I realise Bernhard is an author for whom the normal standards do not apply. I also admire him off the scale for having the balls to rip to shreds the institutions he does. But I guess I question how often he really engaged us with his heart in these books and how much was just flash and luxuriant verbage. In another world, where he didn't have this rapturous cult following, I'd possibly be saying the opposite (and usually it is me recommending him, to fans of Sebald for example); maybe I'm just playing devil's advocate. But someone's gotta do it. Until I start re-reading I probably won't know the answers to these questions, but Bernhardians, I'd be curious to know where you stand. Is Bernhard, even slightly, a guilty pleasure? And is it necessary to have masochistic tendencies to enjoy him?

One last thing: Normally I recommend Woodcutters as the best introduction to Bernhard, but it's been too long since I read it for me to offer an intelligent review just now. I will say that psychologically it seems (along with Correction) the most well-rounded; it is also the funniest and it's a treat to see the narrator deep in enemy territory (amid Vienna society) rather than hiding out in the country as usual. Alternatively, for a concentrated dose of what makes Bernhard Bernhard I recommend Concrete. But for those who already have the bug, I advocate a dip into his early work.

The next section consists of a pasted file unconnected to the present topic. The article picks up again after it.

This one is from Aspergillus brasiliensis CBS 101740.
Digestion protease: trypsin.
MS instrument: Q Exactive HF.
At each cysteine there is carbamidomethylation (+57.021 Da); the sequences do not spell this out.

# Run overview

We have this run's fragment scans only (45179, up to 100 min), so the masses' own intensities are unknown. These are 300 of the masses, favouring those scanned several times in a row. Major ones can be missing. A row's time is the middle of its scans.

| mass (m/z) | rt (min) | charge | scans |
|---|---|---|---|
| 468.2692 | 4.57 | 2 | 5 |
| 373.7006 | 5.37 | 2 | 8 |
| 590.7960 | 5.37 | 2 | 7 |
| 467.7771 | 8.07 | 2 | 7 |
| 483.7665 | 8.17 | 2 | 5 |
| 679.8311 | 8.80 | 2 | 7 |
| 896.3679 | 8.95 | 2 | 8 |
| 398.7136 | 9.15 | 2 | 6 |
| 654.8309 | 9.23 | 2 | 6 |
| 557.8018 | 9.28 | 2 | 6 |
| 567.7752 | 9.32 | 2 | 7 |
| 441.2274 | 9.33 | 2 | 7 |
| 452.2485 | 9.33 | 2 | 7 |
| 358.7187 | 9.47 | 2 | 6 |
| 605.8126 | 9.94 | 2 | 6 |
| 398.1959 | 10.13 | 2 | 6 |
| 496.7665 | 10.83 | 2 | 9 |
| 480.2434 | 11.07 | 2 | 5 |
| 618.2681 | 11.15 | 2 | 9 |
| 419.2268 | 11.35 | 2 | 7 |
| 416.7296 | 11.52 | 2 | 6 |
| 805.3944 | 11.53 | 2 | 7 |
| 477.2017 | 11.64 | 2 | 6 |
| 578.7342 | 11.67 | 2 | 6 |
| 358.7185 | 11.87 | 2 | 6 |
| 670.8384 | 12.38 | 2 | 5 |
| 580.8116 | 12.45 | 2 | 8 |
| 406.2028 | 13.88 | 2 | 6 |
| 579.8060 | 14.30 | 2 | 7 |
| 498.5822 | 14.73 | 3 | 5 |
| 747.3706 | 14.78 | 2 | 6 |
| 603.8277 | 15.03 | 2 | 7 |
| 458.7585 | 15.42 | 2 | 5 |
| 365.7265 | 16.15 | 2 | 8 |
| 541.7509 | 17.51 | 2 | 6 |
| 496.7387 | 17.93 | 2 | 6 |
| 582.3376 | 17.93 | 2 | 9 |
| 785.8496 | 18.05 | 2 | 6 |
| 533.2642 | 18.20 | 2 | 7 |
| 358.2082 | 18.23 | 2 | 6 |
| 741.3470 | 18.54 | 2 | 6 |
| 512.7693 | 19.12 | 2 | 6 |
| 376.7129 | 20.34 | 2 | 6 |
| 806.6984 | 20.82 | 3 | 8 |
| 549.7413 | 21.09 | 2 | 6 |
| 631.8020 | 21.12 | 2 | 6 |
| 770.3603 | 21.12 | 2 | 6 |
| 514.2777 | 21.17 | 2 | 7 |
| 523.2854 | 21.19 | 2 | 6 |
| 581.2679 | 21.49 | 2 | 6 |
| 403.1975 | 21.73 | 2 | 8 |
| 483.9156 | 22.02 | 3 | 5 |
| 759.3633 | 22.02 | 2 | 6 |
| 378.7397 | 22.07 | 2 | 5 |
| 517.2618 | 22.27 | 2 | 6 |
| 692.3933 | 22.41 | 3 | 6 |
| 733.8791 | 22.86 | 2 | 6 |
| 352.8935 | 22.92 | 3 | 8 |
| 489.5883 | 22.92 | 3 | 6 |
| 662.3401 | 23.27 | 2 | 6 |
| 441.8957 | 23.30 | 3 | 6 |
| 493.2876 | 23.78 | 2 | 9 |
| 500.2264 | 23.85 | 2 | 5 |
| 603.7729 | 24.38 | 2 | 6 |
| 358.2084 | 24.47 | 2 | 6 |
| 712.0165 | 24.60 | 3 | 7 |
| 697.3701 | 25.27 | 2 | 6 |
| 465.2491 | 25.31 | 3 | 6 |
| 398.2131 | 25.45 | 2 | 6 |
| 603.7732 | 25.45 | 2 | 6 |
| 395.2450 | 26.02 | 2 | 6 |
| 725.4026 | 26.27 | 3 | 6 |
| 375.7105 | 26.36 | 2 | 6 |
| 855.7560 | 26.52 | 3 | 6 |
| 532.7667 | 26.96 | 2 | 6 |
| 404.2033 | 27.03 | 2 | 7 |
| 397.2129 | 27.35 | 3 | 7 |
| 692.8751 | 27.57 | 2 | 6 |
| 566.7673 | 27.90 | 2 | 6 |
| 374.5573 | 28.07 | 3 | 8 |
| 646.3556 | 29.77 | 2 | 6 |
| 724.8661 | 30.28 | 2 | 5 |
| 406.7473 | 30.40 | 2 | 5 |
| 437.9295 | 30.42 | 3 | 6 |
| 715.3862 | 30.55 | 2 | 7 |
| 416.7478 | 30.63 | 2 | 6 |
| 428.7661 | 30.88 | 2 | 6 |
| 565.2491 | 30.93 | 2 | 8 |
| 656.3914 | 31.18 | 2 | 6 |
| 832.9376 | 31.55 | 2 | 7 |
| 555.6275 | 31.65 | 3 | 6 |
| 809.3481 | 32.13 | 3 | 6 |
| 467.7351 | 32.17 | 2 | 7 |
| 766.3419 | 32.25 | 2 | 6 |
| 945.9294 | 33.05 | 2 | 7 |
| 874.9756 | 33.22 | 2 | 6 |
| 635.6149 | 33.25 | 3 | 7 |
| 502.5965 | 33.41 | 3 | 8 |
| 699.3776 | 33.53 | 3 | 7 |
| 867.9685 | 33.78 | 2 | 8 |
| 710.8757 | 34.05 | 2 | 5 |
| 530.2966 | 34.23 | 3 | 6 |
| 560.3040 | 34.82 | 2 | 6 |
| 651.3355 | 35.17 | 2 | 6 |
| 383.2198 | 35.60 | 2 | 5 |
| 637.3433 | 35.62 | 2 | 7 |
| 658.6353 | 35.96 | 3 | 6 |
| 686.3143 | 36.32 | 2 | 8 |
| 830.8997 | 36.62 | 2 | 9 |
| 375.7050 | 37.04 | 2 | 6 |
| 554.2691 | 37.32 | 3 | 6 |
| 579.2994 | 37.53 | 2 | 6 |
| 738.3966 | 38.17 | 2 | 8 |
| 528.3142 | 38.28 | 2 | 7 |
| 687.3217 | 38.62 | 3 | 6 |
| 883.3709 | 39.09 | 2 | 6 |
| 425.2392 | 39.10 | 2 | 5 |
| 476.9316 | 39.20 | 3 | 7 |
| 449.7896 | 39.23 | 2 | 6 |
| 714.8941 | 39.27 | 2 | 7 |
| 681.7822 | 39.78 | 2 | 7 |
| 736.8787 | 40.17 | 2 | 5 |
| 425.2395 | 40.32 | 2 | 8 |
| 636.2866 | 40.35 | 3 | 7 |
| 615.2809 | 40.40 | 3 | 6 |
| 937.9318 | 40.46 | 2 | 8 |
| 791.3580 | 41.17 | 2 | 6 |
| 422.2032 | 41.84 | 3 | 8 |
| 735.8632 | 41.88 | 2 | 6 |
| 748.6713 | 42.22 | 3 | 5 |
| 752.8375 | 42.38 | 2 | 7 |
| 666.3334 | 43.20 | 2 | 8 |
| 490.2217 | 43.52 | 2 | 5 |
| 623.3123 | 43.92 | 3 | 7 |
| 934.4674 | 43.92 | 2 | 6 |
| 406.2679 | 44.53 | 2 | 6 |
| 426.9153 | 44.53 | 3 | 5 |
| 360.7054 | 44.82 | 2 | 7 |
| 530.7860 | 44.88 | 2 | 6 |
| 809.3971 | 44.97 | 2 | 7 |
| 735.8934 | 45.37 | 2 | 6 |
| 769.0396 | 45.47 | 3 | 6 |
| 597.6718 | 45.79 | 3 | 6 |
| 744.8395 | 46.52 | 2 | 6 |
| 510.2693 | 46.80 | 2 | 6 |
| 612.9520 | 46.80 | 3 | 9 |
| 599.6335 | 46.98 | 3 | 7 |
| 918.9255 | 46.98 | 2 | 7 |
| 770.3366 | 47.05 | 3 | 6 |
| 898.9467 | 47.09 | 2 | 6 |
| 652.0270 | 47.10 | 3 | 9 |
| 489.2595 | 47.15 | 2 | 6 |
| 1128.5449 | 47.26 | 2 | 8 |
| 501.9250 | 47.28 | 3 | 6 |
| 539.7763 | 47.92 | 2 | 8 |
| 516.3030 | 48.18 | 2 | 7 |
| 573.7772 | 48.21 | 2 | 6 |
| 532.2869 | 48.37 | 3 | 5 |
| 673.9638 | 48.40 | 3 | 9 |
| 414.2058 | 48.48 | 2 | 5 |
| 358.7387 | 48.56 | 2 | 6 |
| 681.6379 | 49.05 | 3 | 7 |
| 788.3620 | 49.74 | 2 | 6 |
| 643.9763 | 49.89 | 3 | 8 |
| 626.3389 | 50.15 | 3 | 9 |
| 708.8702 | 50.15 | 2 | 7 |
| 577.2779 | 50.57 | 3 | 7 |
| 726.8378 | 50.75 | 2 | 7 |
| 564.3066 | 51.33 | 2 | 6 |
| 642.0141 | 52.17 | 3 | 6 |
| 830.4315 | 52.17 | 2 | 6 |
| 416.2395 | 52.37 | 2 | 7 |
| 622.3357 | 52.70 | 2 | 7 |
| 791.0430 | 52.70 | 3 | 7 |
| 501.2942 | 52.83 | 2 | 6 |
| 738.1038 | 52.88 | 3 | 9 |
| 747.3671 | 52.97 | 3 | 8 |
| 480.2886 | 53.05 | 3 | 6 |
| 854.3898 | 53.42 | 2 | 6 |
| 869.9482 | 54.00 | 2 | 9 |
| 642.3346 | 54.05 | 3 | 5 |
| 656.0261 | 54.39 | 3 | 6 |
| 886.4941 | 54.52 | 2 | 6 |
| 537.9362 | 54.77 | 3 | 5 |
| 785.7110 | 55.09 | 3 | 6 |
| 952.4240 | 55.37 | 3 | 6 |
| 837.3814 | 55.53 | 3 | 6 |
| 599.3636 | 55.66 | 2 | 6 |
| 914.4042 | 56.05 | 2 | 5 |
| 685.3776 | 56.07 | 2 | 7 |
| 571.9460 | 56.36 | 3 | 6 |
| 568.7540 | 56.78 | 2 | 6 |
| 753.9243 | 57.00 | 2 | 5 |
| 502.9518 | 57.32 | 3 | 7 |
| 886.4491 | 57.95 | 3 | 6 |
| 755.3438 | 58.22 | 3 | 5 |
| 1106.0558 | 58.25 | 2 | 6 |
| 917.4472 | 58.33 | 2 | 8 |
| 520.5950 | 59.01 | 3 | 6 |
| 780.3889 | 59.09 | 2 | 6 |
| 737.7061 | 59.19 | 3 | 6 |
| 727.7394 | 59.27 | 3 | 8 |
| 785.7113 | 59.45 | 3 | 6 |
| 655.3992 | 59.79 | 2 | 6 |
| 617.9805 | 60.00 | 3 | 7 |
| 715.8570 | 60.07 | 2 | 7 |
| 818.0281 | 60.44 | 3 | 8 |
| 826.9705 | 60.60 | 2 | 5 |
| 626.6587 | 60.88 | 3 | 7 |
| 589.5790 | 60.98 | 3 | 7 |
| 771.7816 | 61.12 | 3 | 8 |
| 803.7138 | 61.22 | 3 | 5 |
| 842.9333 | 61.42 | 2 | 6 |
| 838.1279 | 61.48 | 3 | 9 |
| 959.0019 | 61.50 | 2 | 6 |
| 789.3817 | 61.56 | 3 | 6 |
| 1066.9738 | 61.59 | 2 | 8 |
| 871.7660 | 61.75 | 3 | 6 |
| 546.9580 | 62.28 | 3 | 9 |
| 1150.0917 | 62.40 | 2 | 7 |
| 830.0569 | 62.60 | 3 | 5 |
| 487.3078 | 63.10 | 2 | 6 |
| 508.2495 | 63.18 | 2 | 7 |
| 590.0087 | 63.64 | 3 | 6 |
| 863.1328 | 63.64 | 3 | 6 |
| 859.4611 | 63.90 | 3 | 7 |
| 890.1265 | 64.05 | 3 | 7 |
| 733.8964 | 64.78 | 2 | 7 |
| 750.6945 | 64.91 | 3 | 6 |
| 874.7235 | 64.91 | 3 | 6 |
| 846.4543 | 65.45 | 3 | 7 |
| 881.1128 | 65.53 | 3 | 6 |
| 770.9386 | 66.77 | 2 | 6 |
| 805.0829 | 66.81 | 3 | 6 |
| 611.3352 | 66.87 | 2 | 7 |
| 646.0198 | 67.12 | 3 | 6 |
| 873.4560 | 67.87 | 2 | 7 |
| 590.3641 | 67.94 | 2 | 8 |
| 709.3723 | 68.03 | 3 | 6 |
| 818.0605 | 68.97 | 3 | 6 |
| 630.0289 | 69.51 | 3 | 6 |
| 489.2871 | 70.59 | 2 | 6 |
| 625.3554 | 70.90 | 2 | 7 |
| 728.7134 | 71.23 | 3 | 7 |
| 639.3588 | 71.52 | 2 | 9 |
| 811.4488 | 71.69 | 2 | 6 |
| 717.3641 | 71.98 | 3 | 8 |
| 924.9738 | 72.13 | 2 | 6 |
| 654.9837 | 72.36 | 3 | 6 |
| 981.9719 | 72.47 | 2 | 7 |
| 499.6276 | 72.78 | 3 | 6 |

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Reading Progress

Finished Reading
June 1, 2012 – Shelved

Comments Showing 1-12 of 12 (12 new)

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message 1: by Fionnuala (new)